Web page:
Читать онлайн «Crusader»
Fischer dropped his face in a hand and rubbed his forehead. Cancer was eating away in his belly, and he knew he would be dead within weeks. Best to take the decision now, before he was dead, and while there were still women within their community with viable wombs.
Somehow the human race had to continue.
“Send for Devereaux,” he said.
Eight days later the spaceships blasted out of the earth’s atmosphere, their crews hopeful that at least they were giving their fellows back home a chance.
What they didn’t realise was that when they’d blasted out of their underground bunkers, they’d left a corridor of dust and rock down which the maniacally hungry were already swarming.
Fischer didn’t have time to die of cancer, after all.
Chapter 1 The Wasteland (#ulink_8c998d1f-02d1-58a2-94b8-fda4d8720066)
No longer did the ancient speckled blue eagle soar through the bright skies of Tencendor. Now Hawkchilds had inhabited the seething, scalding thermals that rose above a devastated wasteland. They rode high into the broiling, sterile skies seeking that which would help their master.
The Enemy Reborn has hidden himself. Find his hiding place, find his bolthole. Find him for me!
Qeteb had been tricked. The StarSon had not died in the Maze at all. The Hunt had been a farce. Somewhere the true StarSon was hiding, laughing at him.
Find him! Find him!
And when the Hawkchilds found him, Qeteb did not want to go through the bother of another hunt through the Maze. All he wanted to do was to reach out with his mailed fists and choke the living breath out of the damned, damned Enemy Reborn’s body!
The fact that he had been tricked was almost as bad as the realisation that Qeteb’s plans for total domination of this world could not be realised until the Enemy had been defeated once and for all.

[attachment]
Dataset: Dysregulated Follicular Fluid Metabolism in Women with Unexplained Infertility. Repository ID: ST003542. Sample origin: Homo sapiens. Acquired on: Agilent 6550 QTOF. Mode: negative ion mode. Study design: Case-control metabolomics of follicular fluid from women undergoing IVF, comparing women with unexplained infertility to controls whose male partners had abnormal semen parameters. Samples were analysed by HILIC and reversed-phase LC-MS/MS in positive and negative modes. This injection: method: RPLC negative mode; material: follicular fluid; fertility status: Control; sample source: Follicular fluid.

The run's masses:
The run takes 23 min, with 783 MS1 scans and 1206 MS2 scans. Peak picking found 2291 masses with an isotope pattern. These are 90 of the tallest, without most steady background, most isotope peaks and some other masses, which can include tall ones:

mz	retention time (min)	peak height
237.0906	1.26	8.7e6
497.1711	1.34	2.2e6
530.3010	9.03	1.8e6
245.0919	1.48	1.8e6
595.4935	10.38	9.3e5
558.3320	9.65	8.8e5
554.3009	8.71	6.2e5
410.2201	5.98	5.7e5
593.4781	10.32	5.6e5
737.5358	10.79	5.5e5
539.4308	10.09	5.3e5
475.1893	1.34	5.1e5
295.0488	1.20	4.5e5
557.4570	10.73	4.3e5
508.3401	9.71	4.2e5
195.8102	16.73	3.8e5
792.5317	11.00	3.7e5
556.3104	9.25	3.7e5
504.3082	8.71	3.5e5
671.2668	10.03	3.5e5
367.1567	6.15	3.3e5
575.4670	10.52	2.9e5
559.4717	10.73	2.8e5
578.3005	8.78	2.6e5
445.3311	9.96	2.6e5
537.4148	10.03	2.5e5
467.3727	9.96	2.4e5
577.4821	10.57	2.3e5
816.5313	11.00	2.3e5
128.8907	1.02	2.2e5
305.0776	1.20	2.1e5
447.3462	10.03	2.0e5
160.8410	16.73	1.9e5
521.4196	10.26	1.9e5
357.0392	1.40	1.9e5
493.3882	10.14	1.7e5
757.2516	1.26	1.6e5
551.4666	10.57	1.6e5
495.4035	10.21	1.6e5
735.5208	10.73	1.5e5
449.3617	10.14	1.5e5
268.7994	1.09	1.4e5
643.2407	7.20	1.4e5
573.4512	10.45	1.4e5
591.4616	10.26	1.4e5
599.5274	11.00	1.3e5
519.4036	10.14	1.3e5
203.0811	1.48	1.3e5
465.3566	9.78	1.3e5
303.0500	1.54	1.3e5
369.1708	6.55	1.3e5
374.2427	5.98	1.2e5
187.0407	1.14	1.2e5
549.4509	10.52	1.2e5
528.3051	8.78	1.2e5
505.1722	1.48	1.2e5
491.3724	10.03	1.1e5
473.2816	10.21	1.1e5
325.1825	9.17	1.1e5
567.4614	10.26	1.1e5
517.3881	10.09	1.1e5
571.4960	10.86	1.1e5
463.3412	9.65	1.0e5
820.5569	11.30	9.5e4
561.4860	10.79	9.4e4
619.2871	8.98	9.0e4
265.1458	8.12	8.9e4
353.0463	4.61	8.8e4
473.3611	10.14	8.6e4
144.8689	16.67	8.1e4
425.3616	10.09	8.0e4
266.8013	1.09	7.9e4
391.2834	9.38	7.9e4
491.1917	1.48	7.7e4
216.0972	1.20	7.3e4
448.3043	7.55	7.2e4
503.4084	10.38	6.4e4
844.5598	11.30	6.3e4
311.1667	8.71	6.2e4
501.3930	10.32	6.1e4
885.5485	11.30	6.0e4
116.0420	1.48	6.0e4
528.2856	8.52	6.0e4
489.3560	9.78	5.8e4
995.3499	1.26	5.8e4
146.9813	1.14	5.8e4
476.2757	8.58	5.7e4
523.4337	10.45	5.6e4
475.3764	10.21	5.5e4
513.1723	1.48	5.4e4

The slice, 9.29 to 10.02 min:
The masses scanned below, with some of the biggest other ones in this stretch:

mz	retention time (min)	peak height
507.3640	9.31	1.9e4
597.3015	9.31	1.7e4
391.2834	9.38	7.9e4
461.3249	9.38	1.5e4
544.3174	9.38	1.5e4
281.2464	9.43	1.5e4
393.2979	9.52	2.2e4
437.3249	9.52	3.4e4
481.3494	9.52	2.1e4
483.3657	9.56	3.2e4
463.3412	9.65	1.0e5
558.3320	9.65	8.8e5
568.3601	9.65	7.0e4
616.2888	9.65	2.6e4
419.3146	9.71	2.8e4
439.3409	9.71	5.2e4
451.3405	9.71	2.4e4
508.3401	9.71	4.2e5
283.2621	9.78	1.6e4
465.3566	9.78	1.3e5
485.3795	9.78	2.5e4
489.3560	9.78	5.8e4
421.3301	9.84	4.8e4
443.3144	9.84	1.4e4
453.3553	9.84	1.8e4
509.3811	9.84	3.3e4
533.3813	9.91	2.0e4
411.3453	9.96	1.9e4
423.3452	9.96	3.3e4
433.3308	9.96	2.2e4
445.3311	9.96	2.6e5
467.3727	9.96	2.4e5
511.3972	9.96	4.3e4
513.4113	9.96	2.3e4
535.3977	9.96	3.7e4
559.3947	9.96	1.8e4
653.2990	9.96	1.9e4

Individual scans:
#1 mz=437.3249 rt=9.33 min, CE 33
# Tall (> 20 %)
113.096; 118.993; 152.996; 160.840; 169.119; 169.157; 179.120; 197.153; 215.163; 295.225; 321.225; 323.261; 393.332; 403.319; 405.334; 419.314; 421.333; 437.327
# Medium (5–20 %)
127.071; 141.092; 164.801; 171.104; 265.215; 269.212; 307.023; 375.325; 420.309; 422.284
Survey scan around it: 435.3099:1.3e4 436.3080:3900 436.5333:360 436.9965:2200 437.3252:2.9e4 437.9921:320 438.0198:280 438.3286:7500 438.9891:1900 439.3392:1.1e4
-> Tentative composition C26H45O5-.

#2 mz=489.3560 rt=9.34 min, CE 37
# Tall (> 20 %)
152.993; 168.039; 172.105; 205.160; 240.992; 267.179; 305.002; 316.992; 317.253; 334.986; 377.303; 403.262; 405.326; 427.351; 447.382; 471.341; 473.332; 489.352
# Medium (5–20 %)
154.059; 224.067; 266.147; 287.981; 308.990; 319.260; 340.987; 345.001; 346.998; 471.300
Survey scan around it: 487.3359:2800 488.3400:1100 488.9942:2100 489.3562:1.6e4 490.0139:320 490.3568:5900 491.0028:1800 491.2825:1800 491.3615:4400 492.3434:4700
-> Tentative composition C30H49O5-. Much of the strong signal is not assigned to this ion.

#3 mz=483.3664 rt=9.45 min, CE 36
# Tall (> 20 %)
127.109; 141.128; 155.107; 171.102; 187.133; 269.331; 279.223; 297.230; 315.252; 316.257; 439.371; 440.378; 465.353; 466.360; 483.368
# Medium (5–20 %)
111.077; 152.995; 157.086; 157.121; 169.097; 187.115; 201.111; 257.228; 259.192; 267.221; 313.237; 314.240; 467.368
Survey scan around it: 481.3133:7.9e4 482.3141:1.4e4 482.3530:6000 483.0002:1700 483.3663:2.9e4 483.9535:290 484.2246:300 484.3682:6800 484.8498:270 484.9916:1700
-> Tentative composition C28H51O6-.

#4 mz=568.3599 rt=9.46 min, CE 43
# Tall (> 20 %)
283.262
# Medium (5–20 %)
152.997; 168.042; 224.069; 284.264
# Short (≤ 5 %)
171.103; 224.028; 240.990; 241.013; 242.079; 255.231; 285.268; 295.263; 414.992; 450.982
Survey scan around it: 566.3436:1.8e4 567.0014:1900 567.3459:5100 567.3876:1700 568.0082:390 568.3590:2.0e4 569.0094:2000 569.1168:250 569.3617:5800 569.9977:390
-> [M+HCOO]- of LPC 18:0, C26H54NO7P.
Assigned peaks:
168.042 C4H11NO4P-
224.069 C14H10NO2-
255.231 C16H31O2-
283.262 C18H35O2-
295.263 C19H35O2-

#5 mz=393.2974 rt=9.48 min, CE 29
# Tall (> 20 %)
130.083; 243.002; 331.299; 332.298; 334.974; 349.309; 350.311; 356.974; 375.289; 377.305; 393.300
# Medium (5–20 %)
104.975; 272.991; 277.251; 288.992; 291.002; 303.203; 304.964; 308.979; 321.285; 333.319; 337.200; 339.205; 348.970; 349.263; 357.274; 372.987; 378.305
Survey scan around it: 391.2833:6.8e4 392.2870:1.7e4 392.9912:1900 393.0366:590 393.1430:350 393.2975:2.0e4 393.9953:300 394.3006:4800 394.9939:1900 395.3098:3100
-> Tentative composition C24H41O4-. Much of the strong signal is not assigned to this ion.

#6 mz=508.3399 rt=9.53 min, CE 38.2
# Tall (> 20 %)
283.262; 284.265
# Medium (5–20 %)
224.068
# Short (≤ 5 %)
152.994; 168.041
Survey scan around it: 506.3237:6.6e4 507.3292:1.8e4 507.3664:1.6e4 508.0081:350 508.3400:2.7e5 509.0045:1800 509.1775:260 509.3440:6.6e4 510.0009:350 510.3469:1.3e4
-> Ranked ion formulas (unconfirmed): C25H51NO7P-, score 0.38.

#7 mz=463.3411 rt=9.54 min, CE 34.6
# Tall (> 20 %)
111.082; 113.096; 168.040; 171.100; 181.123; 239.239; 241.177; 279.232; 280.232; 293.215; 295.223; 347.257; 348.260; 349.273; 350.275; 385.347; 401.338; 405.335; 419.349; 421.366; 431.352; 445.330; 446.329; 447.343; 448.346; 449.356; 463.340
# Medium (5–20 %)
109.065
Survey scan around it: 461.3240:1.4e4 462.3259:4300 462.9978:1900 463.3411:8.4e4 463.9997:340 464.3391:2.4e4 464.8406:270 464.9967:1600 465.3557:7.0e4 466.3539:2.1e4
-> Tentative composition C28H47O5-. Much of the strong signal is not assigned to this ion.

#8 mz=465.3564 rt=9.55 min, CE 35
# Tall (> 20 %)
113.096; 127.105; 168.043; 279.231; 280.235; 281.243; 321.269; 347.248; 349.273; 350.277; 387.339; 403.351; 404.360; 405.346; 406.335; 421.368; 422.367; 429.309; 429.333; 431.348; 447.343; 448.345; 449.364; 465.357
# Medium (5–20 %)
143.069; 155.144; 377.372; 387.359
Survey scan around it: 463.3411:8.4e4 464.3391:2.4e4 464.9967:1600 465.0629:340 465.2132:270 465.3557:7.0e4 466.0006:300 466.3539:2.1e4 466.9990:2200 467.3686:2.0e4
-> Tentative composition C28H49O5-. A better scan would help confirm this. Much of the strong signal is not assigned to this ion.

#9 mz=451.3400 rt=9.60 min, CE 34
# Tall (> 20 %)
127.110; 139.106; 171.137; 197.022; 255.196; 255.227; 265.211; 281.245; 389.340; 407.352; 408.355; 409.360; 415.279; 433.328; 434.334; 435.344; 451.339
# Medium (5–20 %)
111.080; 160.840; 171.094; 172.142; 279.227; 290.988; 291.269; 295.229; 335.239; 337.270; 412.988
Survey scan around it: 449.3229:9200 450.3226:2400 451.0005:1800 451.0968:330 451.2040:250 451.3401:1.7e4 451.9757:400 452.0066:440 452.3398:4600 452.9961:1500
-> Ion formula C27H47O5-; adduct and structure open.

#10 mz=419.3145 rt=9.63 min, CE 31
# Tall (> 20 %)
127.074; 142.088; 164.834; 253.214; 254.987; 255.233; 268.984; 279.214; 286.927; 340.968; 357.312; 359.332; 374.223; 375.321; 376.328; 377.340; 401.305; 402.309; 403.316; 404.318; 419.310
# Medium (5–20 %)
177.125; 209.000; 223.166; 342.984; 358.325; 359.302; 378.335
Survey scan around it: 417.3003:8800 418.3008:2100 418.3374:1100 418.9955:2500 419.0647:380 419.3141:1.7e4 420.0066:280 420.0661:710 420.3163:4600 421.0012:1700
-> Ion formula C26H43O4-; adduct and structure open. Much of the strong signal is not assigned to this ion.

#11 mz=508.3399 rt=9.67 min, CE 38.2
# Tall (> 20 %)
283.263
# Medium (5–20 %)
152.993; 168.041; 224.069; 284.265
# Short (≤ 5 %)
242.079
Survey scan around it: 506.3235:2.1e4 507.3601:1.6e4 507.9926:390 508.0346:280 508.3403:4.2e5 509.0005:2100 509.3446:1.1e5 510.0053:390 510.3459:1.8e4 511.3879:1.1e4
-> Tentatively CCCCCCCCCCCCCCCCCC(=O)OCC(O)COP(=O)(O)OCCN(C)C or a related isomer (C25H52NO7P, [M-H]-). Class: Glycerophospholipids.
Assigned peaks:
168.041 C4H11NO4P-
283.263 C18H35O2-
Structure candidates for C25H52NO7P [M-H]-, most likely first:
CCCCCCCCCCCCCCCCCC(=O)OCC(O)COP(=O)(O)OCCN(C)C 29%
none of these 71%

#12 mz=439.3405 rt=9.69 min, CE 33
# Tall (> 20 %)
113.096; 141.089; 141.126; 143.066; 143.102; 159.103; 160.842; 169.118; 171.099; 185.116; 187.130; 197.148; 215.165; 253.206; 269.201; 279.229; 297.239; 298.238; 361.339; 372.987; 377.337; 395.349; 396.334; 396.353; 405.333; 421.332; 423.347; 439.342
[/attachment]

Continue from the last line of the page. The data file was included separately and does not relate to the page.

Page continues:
All Qeteb wanted to do was ravage, but what he had to do was stamp the Enemy into oblivion, obliteration and whatever other non-existent future Qeteb could think of as fast and as completely as he possibly could.
Find him! Find him!
And so the Hawkchilds soared, and while they did not find the Enemy Reborn’s bolthole on their first pass over the wasteland, they did find many interesting things.
It helped immeasurably that all external inessentials, like forests and foliage and homes and lives, had been blasted from the surface of the wasteland, for that meant secret things lay open to curious eyes.
Secret things that had been forgotten for many years, things that should have been remembered and seen to before the Enemy Reborn had hidden himself in his bolthole.
“Silly boy. Silly boy,” whispered the Hawkchilds as they soared and drifted. “We remember you wandering listless and hopeless in the worlds before the final leap into Tencendor. Now your forgetfulness will crucify you …”
And so they whispered and giggled and drifted and made good note of all they saw.
Far to the south a lone Hawkchild spied something sitting in the dust that had once been a rippling ocean of forest.
It was but a speck that the circling Hawkchild spotted from the corner of his eye, but the speck was somehow … interesting.
The hands at the tips of his leathery wings flexed, then grasped into tight claws, and the Hawkchild slid through the air towards the ash-covered ground.
He stood there a long while, his head cocked curiously to one side, his bright eyes slowly blinking and regarding the object.
It was plain, and obviously completely useless, but there was something of power about it and the Hawkchild knew it should be further investigated.
The bird-like creature stalked the few paces between himself and the object, paused, then carefully turned it over with one of his taloned feet.
The object flipped over and hit the ground with a dull thud, sending a fine cloud of wood ash drifting away in the bitter, northerly breeze.
The Hawkchild jumped back, hissing. For an instant, just for an instant, he thought he’d heard the whispering of a many-branched forest.
A whispering? No, an angry crackling, more like.
The Hawkchild backed away two more paces, spreading his wings for flight.
But he stopped in that heartbeat before he should have lifted into the air. The whispering had gone now — had it ever existed save in the dark spaces of his mind? — and the object looked innocuous, safe … save … save for that irritating sense of power emanating from it.